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The law and politics of gender in transition : a feminist exploration of transitional justice in Chile, Northern Ireland and Colombia

This thesis examines feminist engagement with, and gendered outcomes of, transitional justice in Chile, Northern Ireland, and Colombia. The focus throughout is twofold. Firstly, the thesis examines the mobilization of women and feminists in each jurisdiction to influence legal change in transition. In particular, the definition of violence and injustice to be ended by transition articulated by feminist and women's organizations is explored. Secondly, doctrinal analysis examines provision for truth, justice, reparations and institutional reform in transition, in order to identify legal definitions of the violence and injustice to be ended by transition. The doctrinal analysis reveals the extent to which women's gender-specific experiences of violence and injustice are recognized and addressed by legal change in transition. Feminist and legal definitions of violence and injustice in transition are thereby juxtaposed. Analysis proceeds with particular attention to the legal treatment of violence against women and the legal regulation of women's reproductive lives. These two issues have been cited for priority concern in transnational feminist campaigning over the past two decades. Similarly, the international human rights legal framework has adapted considerably over the same period to provide express recognition of a range of rights women with respect to violence against women and women's reproductive lives. The cases under study involve a substantial temporal range: from the Chilean transition to democracy in 1990, to the more recent transition to non-violent conflict in Northern Ireland, to the contemporary process of transitional justice in Colombia. Analysis reveals the changing tapestry of international law underpinning gender and transition over this period, in respect of women's human rights, and more demanding standards of accountability for harms of the past. Further, analysis reveals how this evolving legal context has impacted the terms of feminist engagement with, and gendered outcomes of, legal change in transition. The thesis contends that, over the course of two decades, feminist and legal articulations of violence and injustice in transition have been brought closer together through feminist-informed developments in international human rights law. As the practice of transitional justice has expanded and become increasingly standardized through the influence of international law, feminist organizations have established themselves transnationally and locally as players in the design of legal change in transition. The thesis concludes by considering how feminist and legal understandings of violence and injustice to be ended by transition might be brought together more comprehensively, in a feminist law of transitional justice. However, the case studies reveal the added responsibility and potential costs of feminist engagement with transitional justice engendered by the emergence of feminist organizations as players in the negotiation of legal change in transition. In an increasingly complex political and legal landscape, the thesis ultimately concludes against a feminist legal template for transitional justice. Instead, the thesis proposes the feminist pursuit of justice in transition, and outlines four key principles to guide such engagement.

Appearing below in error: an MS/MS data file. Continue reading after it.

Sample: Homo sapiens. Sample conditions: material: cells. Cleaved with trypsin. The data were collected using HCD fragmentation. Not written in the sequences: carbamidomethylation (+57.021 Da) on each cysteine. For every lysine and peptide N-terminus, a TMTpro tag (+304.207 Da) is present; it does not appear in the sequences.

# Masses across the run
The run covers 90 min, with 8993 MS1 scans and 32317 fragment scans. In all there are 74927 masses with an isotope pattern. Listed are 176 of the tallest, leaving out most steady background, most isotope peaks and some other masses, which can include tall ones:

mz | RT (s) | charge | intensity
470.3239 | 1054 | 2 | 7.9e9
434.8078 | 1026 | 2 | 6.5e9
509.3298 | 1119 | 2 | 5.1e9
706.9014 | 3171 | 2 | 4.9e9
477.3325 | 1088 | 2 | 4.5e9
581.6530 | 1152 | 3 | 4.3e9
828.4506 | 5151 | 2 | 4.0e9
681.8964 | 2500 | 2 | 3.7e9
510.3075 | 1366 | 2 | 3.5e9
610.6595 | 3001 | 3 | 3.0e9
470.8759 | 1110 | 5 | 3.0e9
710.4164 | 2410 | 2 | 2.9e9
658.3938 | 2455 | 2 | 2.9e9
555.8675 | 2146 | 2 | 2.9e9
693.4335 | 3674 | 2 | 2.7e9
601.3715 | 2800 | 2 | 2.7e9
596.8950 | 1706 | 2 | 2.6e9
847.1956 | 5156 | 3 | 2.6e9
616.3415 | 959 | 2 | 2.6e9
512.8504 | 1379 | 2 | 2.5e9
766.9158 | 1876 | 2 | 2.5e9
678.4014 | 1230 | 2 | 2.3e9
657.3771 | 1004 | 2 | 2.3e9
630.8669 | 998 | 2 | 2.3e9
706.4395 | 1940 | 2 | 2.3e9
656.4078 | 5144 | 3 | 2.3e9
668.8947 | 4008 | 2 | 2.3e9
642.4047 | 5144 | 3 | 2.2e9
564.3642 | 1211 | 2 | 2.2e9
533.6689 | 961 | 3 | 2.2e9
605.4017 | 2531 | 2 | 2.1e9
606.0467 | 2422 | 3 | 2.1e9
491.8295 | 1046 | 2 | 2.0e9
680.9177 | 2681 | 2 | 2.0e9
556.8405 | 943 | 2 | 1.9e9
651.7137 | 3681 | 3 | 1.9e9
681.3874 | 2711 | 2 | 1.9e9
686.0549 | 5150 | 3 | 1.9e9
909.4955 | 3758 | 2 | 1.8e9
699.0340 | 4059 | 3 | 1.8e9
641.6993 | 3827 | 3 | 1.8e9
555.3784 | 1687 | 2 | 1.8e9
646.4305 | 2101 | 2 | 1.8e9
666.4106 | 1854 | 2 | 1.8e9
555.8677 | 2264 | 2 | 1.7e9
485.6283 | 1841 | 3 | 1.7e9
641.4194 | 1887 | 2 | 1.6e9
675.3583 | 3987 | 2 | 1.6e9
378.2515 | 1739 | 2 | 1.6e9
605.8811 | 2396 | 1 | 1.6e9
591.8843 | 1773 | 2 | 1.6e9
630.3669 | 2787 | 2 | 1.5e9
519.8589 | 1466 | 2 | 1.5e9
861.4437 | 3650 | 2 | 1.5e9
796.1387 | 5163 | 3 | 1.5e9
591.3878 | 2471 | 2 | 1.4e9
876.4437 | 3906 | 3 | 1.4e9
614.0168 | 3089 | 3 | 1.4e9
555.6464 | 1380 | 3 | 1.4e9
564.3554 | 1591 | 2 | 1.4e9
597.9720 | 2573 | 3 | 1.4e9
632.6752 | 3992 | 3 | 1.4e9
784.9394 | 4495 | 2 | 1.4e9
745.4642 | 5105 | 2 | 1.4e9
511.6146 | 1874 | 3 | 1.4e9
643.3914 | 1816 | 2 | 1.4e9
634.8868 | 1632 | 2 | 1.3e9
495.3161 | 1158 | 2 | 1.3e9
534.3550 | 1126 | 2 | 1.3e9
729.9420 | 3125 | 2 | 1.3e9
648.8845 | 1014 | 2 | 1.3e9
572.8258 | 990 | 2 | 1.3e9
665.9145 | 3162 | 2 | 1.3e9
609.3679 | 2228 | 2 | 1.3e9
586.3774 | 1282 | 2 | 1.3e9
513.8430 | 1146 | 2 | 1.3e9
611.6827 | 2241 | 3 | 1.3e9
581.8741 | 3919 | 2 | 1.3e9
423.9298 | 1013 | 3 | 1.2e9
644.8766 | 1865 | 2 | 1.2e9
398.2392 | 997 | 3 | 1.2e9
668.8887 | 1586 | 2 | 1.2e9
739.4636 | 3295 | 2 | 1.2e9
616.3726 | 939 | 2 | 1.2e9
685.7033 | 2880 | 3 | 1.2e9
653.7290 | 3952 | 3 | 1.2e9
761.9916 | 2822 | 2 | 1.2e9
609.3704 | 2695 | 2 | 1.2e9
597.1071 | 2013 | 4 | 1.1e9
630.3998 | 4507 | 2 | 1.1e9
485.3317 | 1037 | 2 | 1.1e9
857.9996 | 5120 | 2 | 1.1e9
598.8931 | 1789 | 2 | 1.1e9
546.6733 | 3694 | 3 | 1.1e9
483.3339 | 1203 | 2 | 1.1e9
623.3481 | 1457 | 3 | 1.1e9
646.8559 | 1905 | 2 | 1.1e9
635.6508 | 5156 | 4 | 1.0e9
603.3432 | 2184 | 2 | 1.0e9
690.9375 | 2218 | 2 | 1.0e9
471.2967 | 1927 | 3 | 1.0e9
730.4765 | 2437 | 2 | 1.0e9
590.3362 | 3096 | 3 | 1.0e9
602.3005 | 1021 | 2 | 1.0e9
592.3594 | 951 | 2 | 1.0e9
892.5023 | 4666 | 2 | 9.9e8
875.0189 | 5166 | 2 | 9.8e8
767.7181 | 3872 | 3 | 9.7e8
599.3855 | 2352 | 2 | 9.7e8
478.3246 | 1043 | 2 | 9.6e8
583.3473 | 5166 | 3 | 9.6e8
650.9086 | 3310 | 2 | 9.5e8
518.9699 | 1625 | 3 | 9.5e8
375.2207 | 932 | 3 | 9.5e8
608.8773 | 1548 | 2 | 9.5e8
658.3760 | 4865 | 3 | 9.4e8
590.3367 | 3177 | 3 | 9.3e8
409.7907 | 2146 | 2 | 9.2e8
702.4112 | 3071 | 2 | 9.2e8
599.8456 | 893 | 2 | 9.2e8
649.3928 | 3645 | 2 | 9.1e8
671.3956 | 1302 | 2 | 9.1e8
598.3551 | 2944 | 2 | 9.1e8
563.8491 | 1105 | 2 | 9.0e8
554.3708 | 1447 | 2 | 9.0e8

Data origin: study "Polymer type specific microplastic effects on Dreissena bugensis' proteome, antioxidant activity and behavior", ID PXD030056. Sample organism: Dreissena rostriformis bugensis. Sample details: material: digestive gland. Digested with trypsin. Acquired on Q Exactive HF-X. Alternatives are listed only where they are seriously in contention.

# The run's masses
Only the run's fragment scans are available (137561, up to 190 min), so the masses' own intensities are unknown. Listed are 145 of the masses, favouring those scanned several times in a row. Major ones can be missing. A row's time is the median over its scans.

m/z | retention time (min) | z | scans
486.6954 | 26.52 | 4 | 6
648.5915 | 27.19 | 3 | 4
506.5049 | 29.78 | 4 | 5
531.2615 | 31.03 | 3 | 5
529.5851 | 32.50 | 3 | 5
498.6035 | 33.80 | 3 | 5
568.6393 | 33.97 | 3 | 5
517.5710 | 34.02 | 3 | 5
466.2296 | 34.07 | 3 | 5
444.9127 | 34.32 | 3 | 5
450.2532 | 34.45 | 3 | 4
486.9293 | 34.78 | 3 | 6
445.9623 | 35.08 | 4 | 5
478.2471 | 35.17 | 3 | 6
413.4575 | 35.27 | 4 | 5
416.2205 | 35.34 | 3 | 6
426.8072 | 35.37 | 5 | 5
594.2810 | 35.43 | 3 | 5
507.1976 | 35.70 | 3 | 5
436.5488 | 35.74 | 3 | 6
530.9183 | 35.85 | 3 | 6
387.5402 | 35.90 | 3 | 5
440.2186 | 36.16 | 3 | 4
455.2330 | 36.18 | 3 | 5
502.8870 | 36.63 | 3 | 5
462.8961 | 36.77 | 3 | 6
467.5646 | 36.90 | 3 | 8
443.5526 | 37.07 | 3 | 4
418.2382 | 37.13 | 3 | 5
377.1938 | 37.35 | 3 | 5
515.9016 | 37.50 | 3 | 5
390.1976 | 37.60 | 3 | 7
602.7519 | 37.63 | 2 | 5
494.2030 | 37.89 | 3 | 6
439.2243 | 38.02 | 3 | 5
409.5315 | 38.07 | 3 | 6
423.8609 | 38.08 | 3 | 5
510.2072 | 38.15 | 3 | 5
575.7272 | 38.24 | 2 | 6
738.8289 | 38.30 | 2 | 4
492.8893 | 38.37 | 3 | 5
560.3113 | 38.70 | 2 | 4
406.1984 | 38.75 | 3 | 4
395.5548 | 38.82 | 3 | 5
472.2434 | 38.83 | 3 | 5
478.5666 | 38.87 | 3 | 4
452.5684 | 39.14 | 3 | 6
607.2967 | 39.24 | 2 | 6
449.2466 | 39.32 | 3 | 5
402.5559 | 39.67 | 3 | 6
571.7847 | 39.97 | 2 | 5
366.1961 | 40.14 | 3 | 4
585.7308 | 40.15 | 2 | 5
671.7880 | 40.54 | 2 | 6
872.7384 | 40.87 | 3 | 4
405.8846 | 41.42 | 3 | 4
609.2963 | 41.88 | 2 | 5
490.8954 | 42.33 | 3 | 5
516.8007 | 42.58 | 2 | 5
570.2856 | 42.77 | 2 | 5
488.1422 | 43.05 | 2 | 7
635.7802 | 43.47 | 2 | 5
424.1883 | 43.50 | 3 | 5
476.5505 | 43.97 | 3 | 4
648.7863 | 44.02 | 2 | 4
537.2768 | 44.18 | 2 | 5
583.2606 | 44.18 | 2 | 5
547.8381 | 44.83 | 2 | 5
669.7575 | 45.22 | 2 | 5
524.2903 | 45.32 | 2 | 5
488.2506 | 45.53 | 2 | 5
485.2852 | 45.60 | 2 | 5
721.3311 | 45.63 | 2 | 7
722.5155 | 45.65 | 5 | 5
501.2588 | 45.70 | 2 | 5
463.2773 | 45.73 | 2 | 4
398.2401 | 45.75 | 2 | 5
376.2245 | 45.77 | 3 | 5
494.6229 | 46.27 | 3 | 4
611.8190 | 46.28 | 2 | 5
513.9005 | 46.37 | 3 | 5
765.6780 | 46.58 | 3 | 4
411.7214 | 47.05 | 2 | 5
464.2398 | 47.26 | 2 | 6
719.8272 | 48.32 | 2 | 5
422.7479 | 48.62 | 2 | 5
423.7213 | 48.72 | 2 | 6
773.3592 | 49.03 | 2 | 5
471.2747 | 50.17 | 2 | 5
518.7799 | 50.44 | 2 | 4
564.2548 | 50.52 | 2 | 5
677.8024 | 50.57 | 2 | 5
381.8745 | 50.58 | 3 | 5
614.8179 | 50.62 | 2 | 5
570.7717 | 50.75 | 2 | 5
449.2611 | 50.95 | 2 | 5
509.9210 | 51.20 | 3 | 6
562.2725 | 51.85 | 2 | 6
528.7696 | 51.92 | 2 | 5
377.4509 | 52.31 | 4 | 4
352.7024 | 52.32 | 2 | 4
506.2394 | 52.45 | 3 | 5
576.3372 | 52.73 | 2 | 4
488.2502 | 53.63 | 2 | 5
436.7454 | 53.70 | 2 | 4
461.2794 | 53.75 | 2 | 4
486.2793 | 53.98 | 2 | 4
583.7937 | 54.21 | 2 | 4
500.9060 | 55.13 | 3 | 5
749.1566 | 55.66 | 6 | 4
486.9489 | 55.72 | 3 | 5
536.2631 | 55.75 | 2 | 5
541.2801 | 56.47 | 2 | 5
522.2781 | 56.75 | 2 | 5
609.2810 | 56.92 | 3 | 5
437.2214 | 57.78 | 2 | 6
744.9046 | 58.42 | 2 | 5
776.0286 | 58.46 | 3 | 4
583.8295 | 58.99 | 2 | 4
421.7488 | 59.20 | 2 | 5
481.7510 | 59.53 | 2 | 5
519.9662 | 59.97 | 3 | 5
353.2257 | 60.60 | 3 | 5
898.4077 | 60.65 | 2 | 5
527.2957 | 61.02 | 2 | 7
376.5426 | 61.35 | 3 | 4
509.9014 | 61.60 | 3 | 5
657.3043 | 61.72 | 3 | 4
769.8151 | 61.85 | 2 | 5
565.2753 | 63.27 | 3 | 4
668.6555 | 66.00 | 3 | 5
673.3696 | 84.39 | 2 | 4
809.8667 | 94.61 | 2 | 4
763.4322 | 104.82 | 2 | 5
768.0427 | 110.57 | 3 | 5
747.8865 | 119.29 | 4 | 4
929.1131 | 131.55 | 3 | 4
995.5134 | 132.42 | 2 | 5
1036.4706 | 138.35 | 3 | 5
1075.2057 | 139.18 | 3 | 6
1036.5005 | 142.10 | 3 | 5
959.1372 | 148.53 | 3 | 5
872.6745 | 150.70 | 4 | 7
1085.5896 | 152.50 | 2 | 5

Date January 2009
CreatorsO'Rourke, Catherine
PublisherUniversity of Ulster
Source SetsEthos UK
Detected LanguageEnglish
TypeElectronic Thesis or Dissertation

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